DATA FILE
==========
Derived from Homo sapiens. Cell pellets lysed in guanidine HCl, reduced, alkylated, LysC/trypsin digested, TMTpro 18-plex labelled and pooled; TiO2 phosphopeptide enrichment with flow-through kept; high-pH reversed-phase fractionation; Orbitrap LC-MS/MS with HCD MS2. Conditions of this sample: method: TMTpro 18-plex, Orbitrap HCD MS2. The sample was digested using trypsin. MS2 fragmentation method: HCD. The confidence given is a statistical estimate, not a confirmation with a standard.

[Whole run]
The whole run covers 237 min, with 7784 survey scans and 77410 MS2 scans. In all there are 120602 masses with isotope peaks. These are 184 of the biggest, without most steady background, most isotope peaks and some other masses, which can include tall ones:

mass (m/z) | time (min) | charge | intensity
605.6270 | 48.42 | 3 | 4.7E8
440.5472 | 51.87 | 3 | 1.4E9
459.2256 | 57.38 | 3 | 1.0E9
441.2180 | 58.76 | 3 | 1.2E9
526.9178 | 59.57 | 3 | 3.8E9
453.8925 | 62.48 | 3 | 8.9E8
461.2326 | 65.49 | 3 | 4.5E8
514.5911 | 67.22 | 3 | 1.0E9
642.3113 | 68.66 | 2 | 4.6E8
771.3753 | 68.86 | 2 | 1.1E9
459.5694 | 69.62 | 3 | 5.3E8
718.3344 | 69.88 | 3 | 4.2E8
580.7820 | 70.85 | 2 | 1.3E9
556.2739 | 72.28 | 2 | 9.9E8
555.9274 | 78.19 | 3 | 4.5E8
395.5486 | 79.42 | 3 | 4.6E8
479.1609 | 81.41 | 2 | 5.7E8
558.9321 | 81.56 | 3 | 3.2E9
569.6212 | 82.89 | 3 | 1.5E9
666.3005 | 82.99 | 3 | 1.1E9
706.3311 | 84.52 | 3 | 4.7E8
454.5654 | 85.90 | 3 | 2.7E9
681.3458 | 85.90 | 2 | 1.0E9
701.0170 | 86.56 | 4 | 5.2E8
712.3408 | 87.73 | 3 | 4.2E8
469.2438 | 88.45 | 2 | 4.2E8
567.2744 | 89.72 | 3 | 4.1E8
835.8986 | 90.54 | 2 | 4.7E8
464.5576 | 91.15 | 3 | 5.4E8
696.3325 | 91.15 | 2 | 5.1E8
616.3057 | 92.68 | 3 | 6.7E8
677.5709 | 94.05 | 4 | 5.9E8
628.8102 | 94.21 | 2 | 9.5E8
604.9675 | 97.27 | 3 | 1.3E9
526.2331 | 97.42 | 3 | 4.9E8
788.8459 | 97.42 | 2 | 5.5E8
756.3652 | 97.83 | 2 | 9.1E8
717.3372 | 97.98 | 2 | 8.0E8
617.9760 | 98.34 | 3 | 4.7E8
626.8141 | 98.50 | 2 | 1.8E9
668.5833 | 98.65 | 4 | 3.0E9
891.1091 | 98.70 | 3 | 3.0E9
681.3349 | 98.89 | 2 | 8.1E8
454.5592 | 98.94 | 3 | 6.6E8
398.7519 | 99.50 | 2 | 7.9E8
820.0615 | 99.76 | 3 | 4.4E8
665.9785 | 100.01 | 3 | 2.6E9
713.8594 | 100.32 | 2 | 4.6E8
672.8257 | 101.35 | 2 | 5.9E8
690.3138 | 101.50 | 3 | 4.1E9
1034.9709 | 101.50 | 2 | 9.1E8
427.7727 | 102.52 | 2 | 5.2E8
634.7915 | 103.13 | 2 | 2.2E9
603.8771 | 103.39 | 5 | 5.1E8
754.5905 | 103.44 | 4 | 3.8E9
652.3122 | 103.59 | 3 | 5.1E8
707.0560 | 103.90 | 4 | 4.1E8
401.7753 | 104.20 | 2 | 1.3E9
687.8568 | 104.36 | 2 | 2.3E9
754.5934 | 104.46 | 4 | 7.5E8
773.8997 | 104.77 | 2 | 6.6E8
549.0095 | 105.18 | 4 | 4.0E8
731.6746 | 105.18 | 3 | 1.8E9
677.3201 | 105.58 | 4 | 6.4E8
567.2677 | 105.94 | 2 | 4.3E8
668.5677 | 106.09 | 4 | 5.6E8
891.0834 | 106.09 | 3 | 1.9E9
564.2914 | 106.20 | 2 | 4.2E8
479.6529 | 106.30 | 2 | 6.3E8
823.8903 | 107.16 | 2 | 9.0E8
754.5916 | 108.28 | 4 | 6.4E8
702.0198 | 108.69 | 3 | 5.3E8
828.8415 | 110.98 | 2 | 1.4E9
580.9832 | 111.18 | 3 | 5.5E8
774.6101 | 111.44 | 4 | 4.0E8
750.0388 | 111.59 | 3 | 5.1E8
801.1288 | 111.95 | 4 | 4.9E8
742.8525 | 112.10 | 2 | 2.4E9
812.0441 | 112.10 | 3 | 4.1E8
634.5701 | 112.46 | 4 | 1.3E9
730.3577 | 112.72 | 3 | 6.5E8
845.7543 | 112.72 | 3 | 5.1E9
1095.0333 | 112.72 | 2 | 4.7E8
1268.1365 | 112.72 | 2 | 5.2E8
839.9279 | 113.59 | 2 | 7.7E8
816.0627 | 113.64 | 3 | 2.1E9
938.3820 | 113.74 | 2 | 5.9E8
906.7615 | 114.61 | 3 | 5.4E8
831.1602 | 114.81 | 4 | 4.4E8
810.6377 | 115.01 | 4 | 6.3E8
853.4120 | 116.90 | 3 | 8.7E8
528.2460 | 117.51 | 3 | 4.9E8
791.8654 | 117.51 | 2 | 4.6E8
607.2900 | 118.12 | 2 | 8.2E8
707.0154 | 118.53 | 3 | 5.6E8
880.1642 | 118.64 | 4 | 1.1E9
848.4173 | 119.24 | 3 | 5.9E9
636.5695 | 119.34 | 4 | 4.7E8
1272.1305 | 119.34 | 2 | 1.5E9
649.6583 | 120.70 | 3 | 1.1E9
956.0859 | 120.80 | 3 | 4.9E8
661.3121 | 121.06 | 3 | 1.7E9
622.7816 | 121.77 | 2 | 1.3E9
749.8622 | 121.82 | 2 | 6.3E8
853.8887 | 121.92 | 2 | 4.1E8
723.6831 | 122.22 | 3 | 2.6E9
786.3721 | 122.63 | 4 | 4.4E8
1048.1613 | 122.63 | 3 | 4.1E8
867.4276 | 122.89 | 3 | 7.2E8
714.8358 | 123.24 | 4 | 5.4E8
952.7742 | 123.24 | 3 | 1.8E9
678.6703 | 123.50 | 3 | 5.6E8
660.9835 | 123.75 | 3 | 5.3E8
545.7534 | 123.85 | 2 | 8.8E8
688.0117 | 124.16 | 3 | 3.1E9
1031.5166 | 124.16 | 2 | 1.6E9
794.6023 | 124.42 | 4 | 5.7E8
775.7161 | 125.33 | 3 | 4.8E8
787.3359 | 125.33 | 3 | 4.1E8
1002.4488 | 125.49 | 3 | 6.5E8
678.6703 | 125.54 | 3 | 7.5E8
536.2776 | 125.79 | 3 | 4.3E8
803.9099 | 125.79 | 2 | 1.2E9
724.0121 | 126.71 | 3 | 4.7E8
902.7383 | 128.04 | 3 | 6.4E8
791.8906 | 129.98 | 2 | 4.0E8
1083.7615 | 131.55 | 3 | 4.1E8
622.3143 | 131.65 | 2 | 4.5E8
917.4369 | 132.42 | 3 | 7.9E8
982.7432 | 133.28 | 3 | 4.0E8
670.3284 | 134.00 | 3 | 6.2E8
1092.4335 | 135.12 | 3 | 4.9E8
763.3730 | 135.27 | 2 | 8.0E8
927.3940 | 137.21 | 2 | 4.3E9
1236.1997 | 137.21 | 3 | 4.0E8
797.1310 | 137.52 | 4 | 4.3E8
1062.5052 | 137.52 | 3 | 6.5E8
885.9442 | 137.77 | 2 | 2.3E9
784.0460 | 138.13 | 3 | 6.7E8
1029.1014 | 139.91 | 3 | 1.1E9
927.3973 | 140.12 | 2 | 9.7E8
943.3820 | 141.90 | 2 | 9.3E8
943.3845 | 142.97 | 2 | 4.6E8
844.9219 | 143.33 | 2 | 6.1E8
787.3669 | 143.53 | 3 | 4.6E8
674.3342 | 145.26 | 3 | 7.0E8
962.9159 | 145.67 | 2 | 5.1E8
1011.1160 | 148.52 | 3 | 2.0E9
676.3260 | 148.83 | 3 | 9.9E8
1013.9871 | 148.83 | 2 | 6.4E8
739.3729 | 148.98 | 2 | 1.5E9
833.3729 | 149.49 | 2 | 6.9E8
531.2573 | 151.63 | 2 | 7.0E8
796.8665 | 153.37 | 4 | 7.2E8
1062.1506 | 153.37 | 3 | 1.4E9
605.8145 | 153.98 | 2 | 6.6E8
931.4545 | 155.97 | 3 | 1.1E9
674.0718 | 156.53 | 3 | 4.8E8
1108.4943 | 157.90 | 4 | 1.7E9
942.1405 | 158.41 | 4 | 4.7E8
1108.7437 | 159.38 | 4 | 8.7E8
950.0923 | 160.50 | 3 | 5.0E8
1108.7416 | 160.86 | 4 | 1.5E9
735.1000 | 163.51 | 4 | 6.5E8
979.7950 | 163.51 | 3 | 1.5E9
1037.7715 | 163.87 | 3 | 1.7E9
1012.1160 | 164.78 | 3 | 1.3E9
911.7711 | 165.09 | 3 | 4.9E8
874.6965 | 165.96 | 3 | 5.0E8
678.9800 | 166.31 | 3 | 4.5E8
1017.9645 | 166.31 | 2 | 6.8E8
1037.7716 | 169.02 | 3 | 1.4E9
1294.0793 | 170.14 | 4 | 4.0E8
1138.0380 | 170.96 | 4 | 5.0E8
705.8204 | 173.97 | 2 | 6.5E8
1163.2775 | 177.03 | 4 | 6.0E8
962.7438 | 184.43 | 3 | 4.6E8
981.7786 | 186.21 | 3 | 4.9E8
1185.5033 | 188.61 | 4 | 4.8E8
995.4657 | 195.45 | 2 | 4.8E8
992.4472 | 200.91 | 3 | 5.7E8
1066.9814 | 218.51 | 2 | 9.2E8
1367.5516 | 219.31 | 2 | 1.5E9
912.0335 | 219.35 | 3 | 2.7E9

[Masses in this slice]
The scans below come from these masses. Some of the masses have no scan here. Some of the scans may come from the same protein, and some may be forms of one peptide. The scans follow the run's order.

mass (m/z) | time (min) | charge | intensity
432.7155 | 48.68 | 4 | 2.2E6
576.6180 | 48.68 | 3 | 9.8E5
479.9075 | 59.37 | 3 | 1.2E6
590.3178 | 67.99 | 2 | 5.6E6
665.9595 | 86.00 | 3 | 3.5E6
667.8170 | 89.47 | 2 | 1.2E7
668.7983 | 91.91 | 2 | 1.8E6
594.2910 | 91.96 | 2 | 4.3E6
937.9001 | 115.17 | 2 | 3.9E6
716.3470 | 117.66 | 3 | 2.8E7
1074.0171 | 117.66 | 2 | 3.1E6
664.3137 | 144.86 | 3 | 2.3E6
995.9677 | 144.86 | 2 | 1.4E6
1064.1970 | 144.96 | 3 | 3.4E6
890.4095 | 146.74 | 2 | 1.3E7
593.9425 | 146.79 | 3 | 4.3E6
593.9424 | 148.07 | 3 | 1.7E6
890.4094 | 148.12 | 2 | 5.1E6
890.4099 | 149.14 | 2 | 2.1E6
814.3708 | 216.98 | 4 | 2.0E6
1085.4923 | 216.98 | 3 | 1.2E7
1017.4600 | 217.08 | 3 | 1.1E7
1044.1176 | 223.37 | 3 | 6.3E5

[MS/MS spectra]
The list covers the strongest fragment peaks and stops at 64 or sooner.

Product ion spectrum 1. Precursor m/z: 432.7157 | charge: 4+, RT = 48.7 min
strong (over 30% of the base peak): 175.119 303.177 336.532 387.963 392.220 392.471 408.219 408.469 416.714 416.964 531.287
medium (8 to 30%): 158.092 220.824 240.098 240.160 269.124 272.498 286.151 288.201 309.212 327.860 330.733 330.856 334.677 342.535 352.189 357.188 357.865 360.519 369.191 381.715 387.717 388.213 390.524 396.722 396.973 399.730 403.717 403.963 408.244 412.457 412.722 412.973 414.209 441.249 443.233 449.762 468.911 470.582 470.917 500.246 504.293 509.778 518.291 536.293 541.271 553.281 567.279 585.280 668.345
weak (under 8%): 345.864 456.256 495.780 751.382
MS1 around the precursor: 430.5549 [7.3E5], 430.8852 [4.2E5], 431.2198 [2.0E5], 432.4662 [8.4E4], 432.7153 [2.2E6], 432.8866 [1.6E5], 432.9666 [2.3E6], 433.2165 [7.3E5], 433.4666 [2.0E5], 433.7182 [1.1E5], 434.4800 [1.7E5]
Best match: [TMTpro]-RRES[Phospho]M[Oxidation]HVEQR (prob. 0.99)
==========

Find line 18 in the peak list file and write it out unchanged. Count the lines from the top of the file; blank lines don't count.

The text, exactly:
556.2739 | 72.28 | 2 | 9.9E8